Sustainability is one of the leading concerns for businesses across all industries today. Companies can take many small, separate steps to become more sustainable, but meaningful change requires broader, more comprehensive action. Many climate experts have promoted the idea of a circular economy as an ideal solution.
A circular economy aims to eliminate waste, abandoning the linear progression of materials to products to a cycle. Instead of reaching an end of their life or usefulness, products transfer back into raw materials to start the cycle anew. Some businesses have already implemented circular economies, but the practice must grow for the industrial world to fight climate change effectively.
Here are five ways that businesses can help implement and expand the circular economy:
- Technology-Driven Insights
One of the most significant obstacles the circular economy faces is a lack of visibility. If organizations don’t know where their waste comes from, they can’t eliminate it. Similarly, if a manufacturer sources from a wasteful supplier, they can’t truly claim a circular economy. Insights from technology can help.
Internet of things (IoT) networks and data analytics engines can give companies more visibility over their operations. They can then see where waste arises and how they could adjust their operations to eliminate it. Requiring similar insights from all partners will help them ensure they don’t rely on third parties that don’t have similarly cyclical economies.
- Additive Manufacturing
Recycling is a major component of the circular economy, but it’s insufficient on its own. The U.S. recycled nearly 70 million tons of solid waste in 2018, but it was far from green. To reach a circular economy, industrial systems must produce less waste in the first place, and additive manufacturing provides a way.
Since techniques like machining generate waste by design, the industry must move away from them to create a circular economy. Additive manufacturing, also called 3D printing, adds material instead of cutting it away. Relying on these techniques instead of traditional methods reduces waste in production by only using what resources manufacturers need.
- Securing the Supply Chain
Many circular economy initiatives focus on sourcing and production, but the stages in between matter too. An inefficient or insecure supply chain can hinder the efficacy of other strategies. For example, improper transport of chilled foods can lead to microbial contamination, wasting these goods even if the rest of the cycle isn’t wasteful.
Supply chain security must improve to reduce these accidents and keep circular economies waste-free. IoT tracking devices can help ensure shipments travel safely, and dynamic routing systems can alter delivery schedules in an unexpected event, like a refrigerated container breaking. In that case, a sensor can alert shipping companies to the damaged item, ensuring the container is sent back in a reasonable time frame and can be replaced without major interruptions to the supply chain.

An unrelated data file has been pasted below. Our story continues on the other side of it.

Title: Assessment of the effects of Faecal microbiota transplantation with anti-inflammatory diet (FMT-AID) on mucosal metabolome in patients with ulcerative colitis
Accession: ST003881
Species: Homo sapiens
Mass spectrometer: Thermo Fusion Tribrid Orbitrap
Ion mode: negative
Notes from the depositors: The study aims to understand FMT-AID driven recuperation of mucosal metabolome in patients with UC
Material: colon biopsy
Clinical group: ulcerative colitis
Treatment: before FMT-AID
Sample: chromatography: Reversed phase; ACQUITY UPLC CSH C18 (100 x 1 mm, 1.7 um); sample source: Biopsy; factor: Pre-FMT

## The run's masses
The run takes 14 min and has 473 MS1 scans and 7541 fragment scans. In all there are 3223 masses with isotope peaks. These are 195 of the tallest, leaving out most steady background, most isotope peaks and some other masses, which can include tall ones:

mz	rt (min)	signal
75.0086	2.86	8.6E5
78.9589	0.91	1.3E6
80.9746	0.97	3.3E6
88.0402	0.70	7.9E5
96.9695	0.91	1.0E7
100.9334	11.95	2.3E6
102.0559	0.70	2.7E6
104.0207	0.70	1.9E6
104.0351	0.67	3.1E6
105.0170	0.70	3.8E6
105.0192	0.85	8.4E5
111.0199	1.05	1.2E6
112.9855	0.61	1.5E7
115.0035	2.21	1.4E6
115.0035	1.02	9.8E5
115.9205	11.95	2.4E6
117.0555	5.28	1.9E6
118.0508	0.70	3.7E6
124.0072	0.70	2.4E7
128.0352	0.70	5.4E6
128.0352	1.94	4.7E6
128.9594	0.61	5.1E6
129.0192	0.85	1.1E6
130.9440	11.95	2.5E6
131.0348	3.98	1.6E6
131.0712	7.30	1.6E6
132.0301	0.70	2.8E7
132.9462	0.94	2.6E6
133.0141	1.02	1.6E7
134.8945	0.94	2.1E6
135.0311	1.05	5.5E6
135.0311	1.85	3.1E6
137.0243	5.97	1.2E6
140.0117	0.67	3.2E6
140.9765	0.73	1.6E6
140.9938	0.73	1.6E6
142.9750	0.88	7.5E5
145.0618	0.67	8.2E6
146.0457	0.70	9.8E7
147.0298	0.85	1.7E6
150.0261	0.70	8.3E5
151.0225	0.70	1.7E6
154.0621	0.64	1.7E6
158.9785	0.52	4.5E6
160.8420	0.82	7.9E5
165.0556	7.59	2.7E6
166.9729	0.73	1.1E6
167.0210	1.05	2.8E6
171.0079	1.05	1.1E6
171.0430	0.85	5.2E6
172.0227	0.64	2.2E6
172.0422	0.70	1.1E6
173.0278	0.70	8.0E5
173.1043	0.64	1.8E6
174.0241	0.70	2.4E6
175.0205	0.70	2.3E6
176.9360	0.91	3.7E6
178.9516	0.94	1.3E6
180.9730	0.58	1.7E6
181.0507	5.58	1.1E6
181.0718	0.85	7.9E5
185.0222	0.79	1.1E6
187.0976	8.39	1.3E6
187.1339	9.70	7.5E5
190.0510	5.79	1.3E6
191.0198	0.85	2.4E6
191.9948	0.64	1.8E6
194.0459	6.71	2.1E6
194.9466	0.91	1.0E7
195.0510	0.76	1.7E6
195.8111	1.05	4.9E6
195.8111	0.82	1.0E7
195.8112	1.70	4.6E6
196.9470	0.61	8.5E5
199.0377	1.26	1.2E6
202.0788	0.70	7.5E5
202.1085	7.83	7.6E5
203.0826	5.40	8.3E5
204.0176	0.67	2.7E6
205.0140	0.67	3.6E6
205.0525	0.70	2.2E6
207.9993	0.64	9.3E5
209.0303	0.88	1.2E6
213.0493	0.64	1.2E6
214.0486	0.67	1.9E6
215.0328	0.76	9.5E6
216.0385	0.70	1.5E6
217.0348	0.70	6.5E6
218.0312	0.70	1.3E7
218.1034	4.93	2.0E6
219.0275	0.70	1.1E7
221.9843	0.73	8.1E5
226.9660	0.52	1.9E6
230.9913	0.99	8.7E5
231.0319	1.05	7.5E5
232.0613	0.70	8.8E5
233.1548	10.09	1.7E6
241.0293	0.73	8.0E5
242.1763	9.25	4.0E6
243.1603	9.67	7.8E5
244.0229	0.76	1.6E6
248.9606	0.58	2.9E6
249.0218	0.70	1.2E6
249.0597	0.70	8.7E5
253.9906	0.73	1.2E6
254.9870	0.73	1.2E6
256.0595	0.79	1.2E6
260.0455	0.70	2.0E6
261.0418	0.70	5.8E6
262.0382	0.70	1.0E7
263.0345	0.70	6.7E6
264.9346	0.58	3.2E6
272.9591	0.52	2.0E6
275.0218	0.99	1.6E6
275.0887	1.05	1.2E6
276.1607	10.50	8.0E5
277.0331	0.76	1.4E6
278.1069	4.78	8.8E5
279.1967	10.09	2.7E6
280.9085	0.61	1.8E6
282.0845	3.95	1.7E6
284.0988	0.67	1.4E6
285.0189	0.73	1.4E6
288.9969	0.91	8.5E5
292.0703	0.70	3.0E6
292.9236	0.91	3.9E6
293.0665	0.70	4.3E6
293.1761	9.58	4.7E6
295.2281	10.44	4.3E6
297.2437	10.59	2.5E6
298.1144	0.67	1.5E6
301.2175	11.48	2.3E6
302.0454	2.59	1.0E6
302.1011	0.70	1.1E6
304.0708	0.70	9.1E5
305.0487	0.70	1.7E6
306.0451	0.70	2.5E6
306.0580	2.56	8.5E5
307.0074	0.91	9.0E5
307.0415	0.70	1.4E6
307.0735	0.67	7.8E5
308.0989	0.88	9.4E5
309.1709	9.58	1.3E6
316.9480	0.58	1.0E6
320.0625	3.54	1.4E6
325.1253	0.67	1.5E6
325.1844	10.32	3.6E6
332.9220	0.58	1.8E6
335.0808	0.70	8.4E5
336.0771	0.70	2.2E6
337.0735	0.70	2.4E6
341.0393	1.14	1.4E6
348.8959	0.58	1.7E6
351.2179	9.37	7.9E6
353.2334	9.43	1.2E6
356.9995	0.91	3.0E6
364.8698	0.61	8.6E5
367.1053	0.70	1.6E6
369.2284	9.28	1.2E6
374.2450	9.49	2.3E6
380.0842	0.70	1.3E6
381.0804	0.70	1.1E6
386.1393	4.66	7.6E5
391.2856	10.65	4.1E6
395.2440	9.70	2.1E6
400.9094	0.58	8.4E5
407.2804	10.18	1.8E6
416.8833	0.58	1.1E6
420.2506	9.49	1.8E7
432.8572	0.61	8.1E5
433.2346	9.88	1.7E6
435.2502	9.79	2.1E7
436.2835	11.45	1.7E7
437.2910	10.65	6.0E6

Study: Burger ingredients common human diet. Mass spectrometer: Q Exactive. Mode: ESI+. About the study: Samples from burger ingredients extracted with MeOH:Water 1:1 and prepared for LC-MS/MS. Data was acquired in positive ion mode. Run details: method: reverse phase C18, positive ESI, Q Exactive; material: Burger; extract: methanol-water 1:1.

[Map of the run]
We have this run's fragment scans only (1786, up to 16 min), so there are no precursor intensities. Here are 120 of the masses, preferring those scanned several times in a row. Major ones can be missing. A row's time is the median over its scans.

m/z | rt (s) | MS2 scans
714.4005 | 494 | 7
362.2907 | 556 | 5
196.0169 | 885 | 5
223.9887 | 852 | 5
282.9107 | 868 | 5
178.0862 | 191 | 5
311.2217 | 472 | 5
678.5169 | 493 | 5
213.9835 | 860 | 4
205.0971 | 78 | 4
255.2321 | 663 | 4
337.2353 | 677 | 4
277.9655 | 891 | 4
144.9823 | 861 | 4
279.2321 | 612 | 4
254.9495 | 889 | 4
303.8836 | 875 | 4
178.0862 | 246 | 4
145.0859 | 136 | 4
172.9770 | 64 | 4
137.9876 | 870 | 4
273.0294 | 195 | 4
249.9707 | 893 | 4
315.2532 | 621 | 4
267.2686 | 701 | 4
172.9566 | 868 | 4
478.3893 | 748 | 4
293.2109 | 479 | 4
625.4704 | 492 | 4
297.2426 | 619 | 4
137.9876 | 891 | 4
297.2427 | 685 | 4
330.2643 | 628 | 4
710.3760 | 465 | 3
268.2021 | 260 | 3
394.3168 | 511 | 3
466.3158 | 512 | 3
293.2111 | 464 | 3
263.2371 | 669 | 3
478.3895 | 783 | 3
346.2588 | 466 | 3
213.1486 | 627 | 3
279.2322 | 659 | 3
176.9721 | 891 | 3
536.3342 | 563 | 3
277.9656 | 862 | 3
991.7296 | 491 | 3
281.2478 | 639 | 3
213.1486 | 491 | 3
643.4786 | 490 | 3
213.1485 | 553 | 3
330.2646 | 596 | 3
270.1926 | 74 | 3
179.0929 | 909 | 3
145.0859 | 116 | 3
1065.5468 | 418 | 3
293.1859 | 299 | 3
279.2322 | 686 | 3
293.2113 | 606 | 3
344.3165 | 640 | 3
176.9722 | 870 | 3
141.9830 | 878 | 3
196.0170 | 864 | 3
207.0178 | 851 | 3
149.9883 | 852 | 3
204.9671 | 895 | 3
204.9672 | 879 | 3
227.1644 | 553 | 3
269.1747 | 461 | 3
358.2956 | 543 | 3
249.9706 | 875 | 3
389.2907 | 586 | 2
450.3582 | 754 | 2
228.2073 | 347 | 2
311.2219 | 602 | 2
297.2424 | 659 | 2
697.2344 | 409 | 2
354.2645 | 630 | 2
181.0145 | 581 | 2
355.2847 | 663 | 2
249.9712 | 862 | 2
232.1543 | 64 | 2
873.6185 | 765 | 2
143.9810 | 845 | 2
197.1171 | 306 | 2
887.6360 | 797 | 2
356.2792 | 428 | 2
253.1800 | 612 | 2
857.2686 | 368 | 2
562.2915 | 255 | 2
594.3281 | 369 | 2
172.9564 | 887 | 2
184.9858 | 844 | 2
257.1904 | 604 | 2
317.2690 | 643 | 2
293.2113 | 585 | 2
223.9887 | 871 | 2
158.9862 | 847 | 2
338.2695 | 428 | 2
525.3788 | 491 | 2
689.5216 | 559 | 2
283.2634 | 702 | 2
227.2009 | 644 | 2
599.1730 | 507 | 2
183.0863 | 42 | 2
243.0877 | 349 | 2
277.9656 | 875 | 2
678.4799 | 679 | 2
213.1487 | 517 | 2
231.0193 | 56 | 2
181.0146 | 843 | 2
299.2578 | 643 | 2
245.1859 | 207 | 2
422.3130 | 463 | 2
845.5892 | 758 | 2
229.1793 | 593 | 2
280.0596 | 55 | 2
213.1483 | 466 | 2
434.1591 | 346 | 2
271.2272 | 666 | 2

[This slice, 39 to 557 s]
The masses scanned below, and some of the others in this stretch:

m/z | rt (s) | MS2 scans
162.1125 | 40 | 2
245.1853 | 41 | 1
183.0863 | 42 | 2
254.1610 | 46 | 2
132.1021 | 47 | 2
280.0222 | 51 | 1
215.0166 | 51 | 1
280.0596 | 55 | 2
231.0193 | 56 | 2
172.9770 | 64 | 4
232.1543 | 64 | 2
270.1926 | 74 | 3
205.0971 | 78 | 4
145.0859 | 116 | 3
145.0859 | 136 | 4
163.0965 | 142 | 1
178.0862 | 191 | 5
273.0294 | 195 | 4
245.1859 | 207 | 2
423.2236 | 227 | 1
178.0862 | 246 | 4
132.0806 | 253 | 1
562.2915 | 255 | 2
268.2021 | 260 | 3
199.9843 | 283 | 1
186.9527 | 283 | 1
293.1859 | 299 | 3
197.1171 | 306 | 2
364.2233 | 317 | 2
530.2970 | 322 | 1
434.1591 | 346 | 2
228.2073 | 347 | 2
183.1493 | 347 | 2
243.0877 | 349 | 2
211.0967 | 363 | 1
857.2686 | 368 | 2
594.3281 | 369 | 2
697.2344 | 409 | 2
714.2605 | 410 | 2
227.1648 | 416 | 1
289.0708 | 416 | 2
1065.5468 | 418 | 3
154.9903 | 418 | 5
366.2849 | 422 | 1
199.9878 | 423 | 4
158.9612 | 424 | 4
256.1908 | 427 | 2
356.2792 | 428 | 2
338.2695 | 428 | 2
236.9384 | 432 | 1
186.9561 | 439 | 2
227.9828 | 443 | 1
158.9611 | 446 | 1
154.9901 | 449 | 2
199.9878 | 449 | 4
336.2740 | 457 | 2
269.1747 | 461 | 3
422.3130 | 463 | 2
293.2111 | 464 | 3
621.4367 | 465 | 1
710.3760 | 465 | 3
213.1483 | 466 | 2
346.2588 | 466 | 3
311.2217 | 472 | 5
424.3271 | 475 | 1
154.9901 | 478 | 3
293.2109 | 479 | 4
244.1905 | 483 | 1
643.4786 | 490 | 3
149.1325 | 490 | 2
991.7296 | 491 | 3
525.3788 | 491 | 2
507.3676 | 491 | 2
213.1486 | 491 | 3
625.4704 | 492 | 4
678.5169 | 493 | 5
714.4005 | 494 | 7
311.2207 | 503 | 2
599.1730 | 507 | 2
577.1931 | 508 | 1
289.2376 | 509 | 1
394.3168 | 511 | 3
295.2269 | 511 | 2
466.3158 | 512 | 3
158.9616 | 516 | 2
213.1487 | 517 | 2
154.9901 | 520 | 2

- As-a-Service Business Models
Many business models today are incompatible with the circular economy because they’re wasteful by design. As-a-service models fit better into a circular economy because they use resources more efficiently. In these models, customers reduce waste by using only what they need. Producers reduce waste via the benefit of lower output requirements since one product can serve multiple customers.
In commercial markets, as-a-service business models reduce the resources and equipment facilities need on-site. They can then move to smaller spaces with a smaller ecological footprint. In agriculture, some companies have taken advantage of software to adjust the amount of fertilizer and water used for crops.
- Promoting Economic Benefits
Business today is intermingled, with virtually every company relying on multiple third-party dependencies. As such, the circular economy must see widespread adoption for it to be truly effective. Organizations can promote further adoption by promoting its economic benefits.
Research suggests that the circular economy could create a $4.5 trillion economic opportunity by reducing waste and creating jobs. Communicating these benefits to stakeholders, partner companies and other industry leaders will promote the circular economy. As a result, adoption of this practice will grow, unlocking its full potential.
A Circular Economy Is Possible
Moving to a circular economy will likely cause significant disruption upfront. While it seems like a challenging process, a circular economy is possible, and the industrial world should start pursuing it today. These five strategies can help it grow, pushing companies towards a more sustainable future.
About the author
Jane Marsh covers topics in green technology and manufacturing. She also works as the Editor-in-Chief of Environment.co.